This one relates somewhat to a post I had a few months ago. In that, I asked folks whether they favored – or implemented – outlines while beginning a new work. The bag of answers was mixed on that, but that’s another lesson, coming soon.
Whether or not you use outlines, one thing DOES have to be fairly firm in your mind. Your characters. Unlike my previous lessons, I can’t put examples into this, as it’s a bit strung out. But – I can tell you I committed the gravest of sins for any writer.
I let the plot drive the formation of my character. One of them, anyway. Beth, one of the central figures in my book, waffled a lot. She used to, that is, before my editor gave me a very polite, genteel (She’s a brit – that’s how they do it) butt-chewing for making Beth seem at times like she was on some kind of hallucenogenic drug – or perhaps just drunk. Initially, Beth was portrayed to be strong, willful, independent, and stubborn. Then came the love interest. And I had her giggling and acting like a 15-year-old school girl that just had the senior quarterback smile at her from the next table in the cafeteria. As my dear (I’m not kidding) editor would say – Ugh.
Oftentimes, we meet or interact with people who can influence us enough that we act a bit out of character. Make a phone call we wouldn’t normally make. Stay up late…eat less…what have you. But – and this is a biiiiiig but – if we do so, we do it a) with full realization, and wondering what the hell we’re doing? have we lost our mind? or b) willingly, but still staying true to ourselves. In other words, making concessions in order to jibe with our new acquaintance, but otherwise, keeping our other traits.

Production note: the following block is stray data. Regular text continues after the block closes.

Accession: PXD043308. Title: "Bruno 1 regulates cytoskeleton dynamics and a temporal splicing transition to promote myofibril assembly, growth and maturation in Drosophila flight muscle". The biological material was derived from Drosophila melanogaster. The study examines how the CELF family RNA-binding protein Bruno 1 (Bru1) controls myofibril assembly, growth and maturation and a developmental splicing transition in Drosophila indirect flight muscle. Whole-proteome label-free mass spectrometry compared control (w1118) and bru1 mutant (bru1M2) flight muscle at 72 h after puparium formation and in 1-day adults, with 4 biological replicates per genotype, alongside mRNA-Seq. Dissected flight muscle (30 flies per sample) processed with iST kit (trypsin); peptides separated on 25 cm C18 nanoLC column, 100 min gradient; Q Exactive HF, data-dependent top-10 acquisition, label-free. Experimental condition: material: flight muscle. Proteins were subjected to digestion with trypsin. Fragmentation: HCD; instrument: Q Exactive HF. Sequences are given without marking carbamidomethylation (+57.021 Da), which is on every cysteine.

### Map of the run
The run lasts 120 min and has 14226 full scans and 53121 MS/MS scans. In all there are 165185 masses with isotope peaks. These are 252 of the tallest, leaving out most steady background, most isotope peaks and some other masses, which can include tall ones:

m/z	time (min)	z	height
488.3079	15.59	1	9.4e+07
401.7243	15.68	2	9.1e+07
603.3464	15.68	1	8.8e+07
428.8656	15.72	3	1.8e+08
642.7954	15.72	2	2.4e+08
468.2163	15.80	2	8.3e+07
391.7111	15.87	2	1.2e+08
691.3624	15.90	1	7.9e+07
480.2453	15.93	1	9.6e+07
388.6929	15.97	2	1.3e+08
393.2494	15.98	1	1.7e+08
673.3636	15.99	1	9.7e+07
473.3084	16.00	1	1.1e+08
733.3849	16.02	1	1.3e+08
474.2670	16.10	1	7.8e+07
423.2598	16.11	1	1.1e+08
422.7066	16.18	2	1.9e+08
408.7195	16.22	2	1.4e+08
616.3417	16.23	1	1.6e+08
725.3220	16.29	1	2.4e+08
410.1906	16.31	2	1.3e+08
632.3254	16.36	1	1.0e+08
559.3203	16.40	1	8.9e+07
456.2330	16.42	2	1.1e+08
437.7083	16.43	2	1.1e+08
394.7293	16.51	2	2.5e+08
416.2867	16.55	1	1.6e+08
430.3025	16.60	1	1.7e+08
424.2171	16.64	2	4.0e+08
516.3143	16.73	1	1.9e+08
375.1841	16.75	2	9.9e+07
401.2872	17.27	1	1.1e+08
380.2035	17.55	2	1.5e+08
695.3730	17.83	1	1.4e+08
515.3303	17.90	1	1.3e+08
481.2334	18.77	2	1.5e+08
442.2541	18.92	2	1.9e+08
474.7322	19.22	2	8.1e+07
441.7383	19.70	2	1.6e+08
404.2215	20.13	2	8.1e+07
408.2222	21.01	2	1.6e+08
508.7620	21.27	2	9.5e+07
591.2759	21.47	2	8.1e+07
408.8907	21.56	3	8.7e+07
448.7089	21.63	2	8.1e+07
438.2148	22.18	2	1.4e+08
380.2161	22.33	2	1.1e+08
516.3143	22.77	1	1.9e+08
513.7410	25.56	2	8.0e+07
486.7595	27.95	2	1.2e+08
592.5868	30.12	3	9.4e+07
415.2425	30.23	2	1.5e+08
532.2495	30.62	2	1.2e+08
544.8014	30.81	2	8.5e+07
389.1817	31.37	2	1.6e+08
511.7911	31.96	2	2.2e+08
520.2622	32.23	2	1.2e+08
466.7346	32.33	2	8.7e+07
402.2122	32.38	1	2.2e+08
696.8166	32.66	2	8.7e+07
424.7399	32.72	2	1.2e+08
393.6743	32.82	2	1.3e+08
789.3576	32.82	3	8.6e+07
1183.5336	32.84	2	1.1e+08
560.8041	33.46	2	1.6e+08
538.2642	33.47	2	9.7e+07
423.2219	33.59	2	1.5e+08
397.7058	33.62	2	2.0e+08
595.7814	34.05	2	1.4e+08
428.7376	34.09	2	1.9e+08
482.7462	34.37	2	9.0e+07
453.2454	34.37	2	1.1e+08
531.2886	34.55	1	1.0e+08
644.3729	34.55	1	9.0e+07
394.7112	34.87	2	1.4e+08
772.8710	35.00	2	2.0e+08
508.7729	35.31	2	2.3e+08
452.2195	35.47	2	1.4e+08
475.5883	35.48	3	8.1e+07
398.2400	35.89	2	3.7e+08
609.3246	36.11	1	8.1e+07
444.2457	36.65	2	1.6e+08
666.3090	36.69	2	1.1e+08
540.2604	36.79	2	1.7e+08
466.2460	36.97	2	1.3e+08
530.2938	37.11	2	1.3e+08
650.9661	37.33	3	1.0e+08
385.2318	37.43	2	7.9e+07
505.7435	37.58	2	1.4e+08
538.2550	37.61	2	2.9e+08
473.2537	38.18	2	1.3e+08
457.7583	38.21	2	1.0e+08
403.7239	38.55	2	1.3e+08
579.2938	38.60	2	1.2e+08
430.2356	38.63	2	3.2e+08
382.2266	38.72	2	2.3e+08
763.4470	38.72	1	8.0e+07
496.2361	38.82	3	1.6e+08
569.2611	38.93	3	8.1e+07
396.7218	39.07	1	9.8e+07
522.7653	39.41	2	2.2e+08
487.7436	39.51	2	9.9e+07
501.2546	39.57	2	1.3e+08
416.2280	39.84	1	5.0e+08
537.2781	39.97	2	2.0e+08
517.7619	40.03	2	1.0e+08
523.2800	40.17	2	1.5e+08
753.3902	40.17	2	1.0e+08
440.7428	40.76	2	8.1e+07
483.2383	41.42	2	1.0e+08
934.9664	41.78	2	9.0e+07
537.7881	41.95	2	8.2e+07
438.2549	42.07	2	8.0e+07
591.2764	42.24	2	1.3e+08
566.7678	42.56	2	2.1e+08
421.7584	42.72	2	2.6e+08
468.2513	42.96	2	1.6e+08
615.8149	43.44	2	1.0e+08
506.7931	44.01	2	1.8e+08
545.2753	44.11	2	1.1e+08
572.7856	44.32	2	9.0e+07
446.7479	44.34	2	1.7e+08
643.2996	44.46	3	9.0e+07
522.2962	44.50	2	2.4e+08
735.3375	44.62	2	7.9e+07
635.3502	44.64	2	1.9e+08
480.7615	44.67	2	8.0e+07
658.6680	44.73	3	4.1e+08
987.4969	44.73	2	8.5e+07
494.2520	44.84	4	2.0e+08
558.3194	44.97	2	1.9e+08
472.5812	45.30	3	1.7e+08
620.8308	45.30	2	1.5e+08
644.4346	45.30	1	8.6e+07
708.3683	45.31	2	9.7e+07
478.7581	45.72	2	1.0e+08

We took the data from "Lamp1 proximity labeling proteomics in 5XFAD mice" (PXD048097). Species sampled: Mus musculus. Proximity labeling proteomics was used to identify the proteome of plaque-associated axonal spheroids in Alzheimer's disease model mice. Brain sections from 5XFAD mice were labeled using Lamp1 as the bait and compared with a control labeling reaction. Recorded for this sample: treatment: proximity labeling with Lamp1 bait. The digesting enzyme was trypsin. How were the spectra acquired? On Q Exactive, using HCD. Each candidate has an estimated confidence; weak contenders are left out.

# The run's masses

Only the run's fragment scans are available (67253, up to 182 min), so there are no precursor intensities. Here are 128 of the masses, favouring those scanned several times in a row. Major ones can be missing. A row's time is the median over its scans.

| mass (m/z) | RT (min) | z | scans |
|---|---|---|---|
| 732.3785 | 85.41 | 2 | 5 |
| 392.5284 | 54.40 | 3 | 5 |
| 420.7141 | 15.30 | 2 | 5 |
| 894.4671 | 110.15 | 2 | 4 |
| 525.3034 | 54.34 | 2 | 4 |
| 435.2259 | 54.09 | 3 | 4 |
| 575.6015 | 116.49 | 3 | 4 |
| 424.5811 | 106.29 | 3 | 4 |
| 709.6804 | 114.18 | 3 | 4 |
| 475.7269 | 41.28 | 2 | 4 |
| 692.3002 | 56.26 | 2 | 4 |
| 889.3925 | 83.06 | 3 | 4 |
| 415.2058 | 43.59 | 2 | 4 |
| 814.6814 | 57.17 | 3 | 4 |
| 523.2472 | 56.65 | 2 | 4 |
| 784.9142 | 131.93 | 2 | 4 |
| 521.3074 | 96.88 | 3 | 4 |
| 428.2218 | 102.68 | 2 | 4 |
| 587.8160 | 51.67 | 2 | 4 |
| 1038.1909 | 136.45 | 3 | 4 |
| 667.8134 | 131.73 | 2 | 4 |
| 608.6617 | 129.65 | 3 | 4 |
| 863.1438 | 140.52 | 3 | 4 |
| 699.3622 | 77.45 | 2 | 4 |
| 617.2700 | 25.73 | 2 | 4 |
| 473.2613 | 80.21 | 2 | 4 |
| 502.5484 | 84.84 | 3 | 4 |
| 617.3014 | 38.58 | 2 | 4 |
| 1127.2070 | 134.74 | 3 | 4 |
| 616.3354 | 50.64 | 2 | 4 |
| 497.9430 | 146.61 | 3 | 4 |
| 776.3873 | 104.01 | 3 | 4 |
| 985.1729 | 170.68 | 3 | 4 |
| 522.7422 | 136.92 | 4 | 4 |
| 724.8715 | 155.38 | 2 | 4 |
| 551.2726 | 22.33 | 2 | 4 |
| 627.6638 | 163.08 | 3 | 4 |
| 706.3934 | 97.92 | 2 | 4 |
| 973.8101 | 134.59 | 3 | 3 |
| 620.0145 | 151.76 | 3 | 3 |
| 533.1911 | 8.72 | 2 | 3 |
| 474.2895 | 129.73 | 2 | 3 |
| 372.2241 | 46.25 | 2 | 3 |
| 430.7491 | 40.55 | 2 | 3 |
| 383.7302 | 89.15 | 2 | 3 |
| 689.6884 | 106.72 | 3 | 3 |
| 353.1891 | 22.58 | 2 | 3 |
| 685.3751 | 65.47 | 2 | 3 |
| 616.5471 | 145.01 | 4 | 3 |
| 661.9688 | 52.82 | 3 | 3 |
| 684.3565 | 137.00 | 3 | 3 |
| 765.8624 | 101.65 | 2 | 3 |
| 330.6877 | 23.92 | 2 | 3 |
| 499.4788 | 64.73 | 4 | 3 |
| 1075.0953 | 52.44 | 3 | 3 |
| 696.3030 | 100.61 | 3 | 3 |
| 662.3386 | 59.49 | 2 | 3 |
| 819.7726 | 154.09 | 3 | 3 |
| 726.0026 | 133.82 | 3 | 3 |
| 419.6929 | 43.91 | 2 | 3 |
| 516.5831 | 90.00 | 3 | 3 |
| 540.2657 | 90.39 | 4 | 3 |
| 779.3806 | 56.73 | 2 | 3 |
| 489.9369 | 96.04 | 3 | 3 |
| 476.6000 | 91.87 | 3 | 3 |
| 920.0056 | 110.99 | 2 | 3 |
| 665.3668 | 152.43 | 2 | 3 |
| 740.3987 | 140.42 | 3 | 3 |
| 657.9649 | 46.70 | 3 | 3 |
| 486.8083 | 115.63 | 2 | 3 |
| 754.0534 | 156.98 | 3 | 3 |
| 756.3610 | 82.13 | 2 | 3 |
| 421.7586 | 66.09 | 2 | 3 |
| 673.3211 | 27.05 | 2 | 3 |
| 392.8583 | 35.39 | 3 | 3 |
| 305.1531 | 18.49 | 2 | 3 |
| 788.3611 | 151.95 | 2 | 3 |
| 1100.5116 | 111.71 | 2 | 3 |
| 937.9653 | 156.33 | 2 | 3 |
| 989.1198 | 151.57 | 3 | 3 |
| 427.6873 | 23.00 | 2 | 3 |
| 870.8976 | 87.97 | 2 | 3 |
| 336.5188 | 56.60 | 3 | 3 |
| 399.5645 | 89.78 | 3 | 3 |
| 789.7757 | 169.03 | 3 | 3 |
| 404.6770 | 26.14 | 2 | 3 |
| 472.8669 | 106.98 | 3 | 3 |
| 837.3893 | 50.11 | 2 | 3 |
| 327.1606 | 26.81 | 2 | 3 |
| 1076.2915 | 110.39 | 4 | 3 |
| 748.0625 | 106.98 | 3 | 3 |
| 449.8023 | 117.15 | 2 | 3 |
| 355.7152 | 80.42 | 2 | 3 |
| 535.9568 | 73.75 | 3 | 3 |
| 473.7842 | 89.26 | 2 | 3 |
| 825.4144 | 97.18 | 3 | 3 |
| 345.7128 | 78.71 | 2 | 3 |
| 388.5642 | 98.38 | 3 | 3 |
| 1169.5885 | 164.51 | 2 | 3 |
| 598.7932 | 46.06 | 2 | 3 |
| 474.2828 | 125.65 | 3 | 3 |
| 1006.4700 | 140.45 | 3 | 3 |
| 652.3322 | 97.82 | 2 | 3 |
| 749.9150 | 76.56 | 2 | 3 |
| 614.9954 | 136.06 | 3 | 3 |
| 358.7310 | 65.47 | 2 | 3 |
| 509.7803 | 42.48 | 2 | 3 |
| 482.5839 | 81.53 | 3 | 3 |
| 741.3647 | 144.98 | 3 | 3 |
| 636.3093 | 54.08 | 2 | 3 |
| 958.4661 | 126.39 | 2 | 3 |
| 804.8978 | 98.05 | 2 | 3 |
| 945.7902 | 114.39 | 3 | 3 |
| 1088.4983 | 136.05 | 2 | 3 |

As I’ve heard so many times around the circles, the CHARACTERS drive the PLOT...not the other way around. If the plot doesn’t allow your people to act how you created them, you have to either change the character’s personality throughout the story (that probably won’t work, since you created them for a reason, to fit a certain role), or you have to change the plot to fit how they are supposed to act.
Now. A caution. Having your principles firm in your mind doesn’t mean they CAN”T change at all. We all evolve throughout our lives, whether as a result of our environment, circumstance, or maturation. The people in your work can and will, too. Life isn’t something you can just plow through, full steam ahead and damn the torpedoes. I’m just saying that your shifts have to make sense.
I will say that I think using an outline to sketch out your story line would likely make it easier to spot irregularities in your various protagonists – but it’s not a guarantee.
Now that I probably have everyone completely confused, I’ll just say that any way you cut it, your story is a reflection of life – you gotta keep it real